Annual checkup finds IndyCar in good health Today's local and vocal Long Beach Grand Prix/IndyCar edition of The Sporting Muse:
Taking the temperature of IndyCar has become an annual endeavor that for too many years was the equivalent of cleaning your teeth with a shard of glass.
The Champ Car/Indy Racing League split, the failure of both spinoffs to reclaim an audience, and the slide in media attention far behind NASCAR were just three of the aches for a sport that clearly had no business trying to split the business.
But IndyCar has made strides. Even with the 2012 schedule featuring just 16 events, there are a lot of positive signs that the sport has regained its footing.
For starters, the series that makes its annual stop in Long Beach next weekend has a full complement of teams and cars a few years after fields often creeped as low as 16 entries and the number of thriving race teams could be counted on a four-cylinder engine, with a cylinder left over.
There are 16 race teams in 2012. As always, the Penske, Ganassi and Andretti teams dominate with 10 cars between them, but there are 11 one-car teams featuring prominent drivers and tradition.
Frenchman Sebastien Bourdais, winner of three consecutive Long Beach Grand Prix titles (2005-07), is driving for Dragon Racing and he had a ninth-place finish last week in Alabama, the best yet for a team using the Lotus engines that are technically running behind engines made by Chevrolet and Honda.
Brit Mike Conway, the 2011 Grand Prix winner, is driving for A.J. Foyt Racing. American JR Hildebrand, who was one turn away from winning last year's Indy 500 before hitting the wall, is with Panther Racing, and France's Simon Pagenaud, who last raced on the circuit in 2007 and finished eighth in the Champ Car World Series, has a fifth- and sixth-place finish in the first two races for Schmidt-Hamilton Motor Sports.
The Rahal/Letterman/Lanigan team - and Bobby Rahal was a fan favorite here in the grand days of Champ Car - is back, too, with Takuma Sato behind the wheel and plans to expand his stable to two or three cars during 2012.
The Ganassi and Penske teams won 75 of 99 races between 2006 and 2011 and they will likely dominate the podium as always, but it's no longer easy to dismiss the one-car teams.
There were a few times during the lean years when finding an American in the field was like finding Waldo in a Grand Prix crowd.
This year? There are 12 different countries represented in the field of 26 and seven are Americans. There are four Brits, three boys from Brazil, two drivers from Australia, Canada and France, and one each from Japan, New Zealand, Scotland, Spain, Switzerland and Venezuela.
The vision of the Indy Racing League, the regrettable Tony George creation that caused the split, was to feature oval racing, but there are only five ovals on the schedule - the Indy 500 and races in Texas, Milwaukee, Iowa and the season-ender in Fontana, which was a late add-on to the schedule. There's also a road race in Qingdao, China.
IndyCar CEO Randy Bernard has already promised 19 to 20 races in 2012 with an emphasis on adding more ovals. One of the issues is that many of the existing ovals were built for NASCAR and are either short or have a user-unfriendly track for open-wheel racing.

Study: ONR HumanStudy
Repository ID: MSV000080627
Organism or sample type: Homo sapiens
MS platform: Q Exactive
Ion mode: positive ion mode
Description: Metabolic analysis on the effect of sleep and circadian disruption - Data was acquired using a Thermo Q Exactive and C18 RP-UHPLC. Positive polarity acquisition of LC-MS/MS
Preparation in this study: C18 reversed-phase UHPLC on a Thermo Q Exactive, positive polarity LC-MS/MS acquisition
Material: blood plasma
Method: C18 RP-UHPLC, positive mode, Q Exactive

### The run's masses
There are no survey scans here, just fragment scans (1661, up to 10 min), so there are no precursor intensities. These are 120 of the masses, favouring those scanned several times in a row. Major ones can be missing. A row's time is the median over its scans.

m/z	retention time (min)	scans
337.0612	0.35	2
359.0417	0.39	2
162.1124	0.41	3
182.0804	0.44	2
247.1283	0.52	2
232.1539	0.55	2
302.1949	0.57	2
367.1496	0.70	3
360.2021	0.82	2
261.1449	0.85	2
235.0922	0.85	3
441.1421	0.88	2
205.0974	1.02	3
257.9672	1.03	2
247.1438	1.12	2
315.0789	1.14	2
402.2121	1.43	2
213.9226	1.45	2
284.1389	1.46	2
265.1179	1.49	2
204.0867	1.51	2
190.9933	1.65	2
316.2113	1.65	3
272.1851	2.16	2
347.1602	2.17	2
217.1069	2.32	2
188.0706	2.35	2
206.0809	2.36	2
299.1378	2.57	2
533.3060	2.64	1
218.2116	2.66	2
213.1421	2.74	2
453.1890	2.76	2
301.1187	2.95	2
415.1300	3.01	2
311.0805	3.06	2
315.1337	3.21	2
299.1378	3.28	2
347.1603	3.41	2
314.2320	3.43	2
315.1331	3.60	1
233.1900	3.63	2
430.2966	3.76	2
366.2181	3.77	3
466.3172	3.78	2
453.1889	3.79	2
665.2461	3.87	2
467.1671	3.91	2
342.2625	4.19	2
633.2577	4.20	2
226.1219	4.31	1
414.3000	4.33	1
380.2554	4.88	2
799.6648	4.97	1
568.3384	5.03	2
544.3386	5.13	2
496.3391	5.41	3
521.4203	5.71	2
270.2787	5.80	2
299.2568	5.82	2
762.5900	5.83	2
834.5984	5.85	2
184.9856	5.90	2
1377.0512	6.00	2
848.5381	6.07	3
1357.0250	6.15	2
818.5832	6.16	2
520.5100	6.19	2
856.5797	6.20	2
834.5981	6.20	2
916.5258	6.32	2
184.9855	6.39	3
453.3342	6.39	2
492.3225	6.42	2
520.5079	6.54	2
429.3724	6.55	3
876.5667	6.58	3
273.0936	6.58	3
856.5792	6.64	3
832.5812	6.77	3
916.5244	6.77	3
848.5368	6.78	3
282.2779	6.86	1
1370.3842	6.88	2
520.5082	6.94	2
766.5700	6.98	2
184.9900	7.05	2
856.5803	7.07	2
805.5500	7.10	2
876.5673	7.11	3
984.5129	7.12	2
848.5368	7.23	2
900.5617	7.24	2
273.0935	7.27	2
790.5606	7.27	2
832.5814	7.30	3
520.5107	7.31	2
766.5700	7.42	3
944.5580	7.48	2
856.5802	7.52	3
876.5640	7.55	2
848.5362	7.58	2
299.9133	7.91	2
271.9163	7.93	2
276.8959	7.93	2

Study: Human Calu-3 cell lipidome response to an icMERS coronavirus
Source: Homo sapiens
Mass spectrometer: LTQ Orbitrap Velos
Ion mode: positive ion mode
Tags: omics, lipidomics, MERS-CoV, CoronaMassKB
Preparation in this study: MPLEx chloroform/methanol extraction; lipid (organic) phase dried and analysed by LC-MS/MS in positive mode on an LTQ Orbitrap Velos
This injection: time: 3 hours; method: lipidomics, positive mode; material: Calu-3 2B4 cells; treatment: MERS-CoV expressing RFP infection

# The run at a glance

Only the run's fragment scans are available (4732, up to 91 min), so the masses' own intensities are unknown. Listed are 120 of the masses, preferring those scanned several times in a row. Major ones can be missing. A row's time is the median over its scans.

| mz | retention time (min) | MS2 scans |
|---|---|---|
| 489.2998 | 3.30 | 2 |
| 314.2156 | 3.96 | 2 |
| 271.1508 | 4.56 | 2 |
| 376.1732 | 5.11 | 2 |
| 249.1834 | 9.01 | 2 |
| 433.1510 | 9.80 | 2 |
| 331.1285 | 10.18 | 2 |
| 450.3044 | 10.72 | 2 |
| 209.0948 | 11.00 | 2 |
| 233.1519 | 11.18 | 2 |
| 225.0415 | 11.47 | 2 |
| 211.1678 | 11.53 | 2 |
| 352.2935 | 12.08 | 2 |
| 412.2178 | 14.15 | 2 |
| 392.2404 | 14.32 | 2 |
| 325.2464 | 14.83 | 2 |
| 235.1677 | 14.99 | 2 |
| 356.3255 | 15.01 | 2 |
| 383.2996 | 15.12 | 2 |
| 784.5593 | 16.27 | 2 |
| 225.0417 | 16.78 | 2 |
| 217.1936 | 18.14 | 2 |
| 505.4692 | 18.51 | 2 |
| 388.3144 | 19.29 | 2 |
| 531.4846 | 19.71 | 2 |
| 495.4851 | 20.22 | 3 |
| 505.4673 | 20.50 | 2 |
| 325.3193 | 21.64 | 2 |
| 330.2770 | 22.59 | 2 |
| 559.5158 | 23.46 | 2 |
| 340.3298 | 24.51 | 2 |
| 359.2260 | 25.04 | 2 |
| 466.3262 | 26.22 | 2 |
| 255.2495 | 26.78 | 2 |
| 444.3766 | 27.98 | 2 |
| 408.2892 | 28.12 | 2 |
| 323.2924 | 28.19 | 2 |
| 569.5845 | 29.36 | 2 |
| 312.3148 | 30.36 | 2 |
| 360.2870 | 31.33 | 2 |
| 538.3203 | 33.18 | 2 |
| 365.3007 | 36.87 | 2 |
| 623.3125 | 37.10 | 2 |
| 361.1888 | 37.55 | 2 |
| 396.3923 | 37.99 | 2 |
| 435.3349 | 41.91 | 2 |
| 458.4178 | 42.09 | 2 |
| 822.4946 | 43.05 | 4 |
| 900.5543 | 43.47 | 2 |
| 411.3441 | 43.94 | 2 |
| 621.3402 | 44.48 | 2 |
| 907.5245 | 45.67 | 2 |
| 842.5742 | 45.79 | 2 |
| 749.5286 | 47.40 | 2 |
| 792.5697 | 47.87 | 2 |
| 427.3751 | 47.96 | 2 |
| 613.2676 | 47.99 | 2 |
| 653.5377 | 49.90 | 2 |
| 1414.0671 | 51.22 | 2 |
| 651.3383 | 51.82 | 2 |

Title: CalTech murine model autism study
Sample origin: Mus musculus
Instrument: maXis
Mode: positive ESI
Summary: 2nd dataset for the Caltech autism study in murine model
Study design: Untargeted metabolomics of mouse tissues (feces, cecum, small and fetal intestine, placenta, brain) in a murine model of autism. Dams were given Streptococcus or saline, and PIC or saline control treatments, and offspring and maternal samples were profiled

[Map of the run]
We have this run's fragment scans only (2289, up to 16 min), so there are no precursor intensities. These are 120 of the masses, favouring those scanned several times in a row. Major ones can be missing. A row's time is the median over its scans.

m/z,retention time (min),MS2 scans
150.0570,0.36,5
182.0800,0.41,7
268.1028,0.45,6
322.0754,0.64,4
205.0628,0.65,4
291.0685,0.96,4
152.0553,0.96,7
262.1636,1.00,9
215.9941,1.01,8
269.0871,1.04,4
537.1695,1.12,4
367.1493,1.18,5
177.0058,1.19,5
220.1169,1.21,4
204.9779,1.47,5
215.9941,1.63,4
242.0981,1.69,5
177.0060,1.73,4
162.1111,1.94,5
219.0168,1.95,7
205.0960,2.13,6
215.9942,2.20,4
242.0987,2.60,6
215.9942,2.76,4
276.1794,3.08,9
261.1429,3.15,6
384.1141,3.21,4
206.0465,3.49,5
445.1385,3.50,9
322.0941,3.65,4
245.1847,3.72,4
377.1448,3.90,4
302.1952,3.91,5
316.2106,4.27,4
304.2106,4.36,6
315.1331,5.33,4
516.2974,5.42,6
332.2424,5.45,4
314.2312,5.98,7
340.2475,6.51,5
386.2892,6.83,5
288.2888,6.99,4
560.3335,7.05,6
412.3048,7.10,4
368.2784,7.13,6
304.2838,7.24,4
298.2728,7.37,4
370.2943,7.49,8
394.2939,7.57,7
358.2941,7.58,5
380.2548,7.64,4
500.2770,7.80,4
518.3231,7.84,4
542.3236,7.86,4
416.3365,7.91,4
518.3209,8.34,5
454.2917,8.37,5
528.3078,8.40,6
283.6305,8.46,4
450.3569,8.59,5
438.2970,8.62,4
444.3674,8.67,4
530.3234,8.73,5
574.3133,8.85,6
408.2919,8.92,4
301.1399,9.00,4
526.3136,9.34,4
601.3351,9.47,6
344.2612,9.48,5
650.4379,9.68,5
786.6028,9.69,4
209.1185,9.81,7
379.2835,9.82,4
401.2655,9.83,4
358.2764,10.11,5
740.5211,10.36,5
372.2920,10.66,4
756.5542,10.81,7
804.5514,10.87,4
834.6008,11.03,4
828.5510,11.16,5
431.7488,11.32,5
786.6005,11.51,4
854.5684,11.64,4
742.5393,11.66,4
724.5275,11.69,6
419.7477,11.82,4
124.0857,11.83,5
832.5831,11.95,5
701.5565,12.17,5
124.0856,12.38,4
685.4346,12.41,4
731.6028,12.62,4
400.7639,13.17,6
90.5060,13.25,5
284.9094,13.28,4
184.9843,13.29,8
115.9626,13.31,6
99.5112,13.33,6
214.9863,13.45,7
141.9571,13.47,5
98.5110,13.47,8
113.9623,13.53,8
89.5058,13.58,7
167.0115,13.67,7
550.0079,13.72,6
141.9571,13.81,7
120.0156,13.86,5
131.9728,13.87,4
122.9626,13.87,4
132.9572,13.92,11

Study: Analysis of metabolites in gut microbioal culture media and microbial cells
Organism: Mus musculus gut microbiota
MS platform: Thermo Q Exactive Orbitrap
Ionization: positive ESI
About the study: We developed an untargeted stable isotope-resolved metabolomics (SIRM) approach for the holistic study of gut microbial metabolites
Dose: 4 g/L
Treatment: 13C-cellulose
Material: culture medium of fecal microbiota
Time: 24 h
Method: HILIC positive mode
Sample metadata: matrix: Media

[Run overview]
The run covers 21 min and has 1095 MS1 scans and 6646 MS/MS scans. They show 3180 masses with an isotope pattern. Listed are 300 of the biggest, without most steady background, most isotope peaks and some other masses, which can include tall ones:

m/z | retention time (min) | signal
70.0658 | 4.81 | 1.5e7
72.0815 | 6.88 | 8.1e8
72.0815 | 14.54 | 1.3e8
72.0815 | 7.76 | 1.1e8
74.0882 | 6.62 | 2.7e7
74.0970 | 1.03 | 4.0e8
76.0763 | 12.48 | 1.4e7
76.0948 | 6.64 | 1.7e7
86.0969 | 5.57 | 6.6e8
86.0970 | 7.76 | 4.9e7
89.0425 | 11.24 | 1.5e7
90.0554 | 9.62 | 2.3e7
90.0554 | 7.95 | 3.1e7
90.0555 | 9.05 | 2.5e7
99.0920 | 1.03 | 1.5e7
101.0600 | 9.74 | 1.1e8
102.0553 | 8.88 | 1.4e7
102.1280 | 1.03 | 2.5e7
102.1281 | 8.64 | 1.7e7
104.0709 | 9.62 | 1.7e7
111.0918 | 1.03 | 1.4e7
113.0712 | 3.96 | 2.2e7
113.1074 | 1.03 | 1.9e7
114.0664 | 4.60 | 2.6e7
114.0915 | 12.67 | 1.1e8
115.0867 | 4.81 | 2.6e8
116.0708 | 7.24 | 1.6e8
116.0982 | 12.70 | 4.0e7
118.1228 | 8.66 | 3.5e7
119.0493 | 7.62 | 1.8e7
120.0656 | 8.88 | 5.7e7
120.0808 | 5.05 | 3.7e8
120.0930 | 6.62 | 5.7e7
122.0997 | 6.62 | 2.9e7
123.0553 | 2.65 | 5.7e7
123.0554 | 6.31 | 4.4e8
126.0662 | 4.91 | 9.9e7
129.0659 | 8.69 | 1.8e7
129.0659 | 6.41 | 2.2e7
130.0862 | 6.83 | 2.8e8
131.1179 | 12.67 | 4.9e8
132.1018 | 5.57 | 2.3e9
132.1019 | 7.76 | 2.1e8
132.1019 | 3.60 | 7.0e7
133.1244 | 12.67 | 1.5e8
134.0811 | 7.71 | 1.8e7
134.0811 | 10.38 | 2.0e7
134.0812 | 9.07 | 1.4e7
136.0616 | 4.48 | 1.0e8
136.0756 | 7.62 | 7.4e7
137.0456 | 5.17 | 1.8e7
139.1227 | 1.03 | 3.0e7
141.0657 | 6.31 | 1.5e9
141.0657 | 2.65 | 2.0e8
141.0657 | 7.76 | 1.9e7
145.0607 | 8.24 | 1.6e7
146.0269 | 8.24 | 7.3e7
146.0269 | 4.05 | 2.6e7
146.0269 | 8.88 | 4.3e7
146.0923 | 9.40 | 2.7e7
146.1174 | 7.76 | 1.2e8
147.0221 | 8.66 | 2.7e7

Houston has already been signed as a new venue for 2013, and there are a dozen other tracks or road courses that have expressed interest in being included in 2013.
Two road courses on the 2012 slate have been advised to upgrade their facilities; a race in Milwaukee put together by Michael Andretti has just a one-year deal; and Fontana's chances of a return in 2013 will depend on the fan reception, which was very modest the last time IndyCar ran there.
As a result, the 2013 schedule could look nothing like the 2012 slate, with the obvious exceptions of Long Beach and Indianapolis.
More good news: There are 33 spots available for the Indy 500, seven more than the existing 26 entries, and at least 10 drivers are talking with race teams about entering if they can put together a sponsorship and land one of the new engines being used in 2012.
That list includes Paul Tracy, Buddy Rice, Tomas Scheckter, Michael Jourdain and a couple of hot young names in the sport, Italian Luca Filippi and Bryan Clauson, a 22-year-old from Sacramento who starred on the IndyLights circuit in 2011.
Rahal/Letterman, Dreyer & Reinbold and Panther are current one-car teams that plan to run a second car at Indy.
So it's possible there could be some actual bumping during qualifying - last-ditch qualifying attempts to make the field of 33 - which used to be one of the main attractions at the Indy 500.
A lot will depend on the engine manufacturers. They've been produced on an as-needed basis and there isn't what one would call a lot of inventory. As it is, Lotus is way behind the other two manufacturers and has also had technical issues.
China has more than its own IndyCar race. There's a young Chinese driver named Ho-Pin Tung - who is actually half-Dutch and was born in the Netherlands - who drove in the IndyCar Sonoma event last year and is expected to get a ride from Panther Racing later this season leading up to the China date.
Pagenaud has "named" his car, and in a sign of the times, the car, "Matty77," has its own Twitter account. Long Beach Press Telegram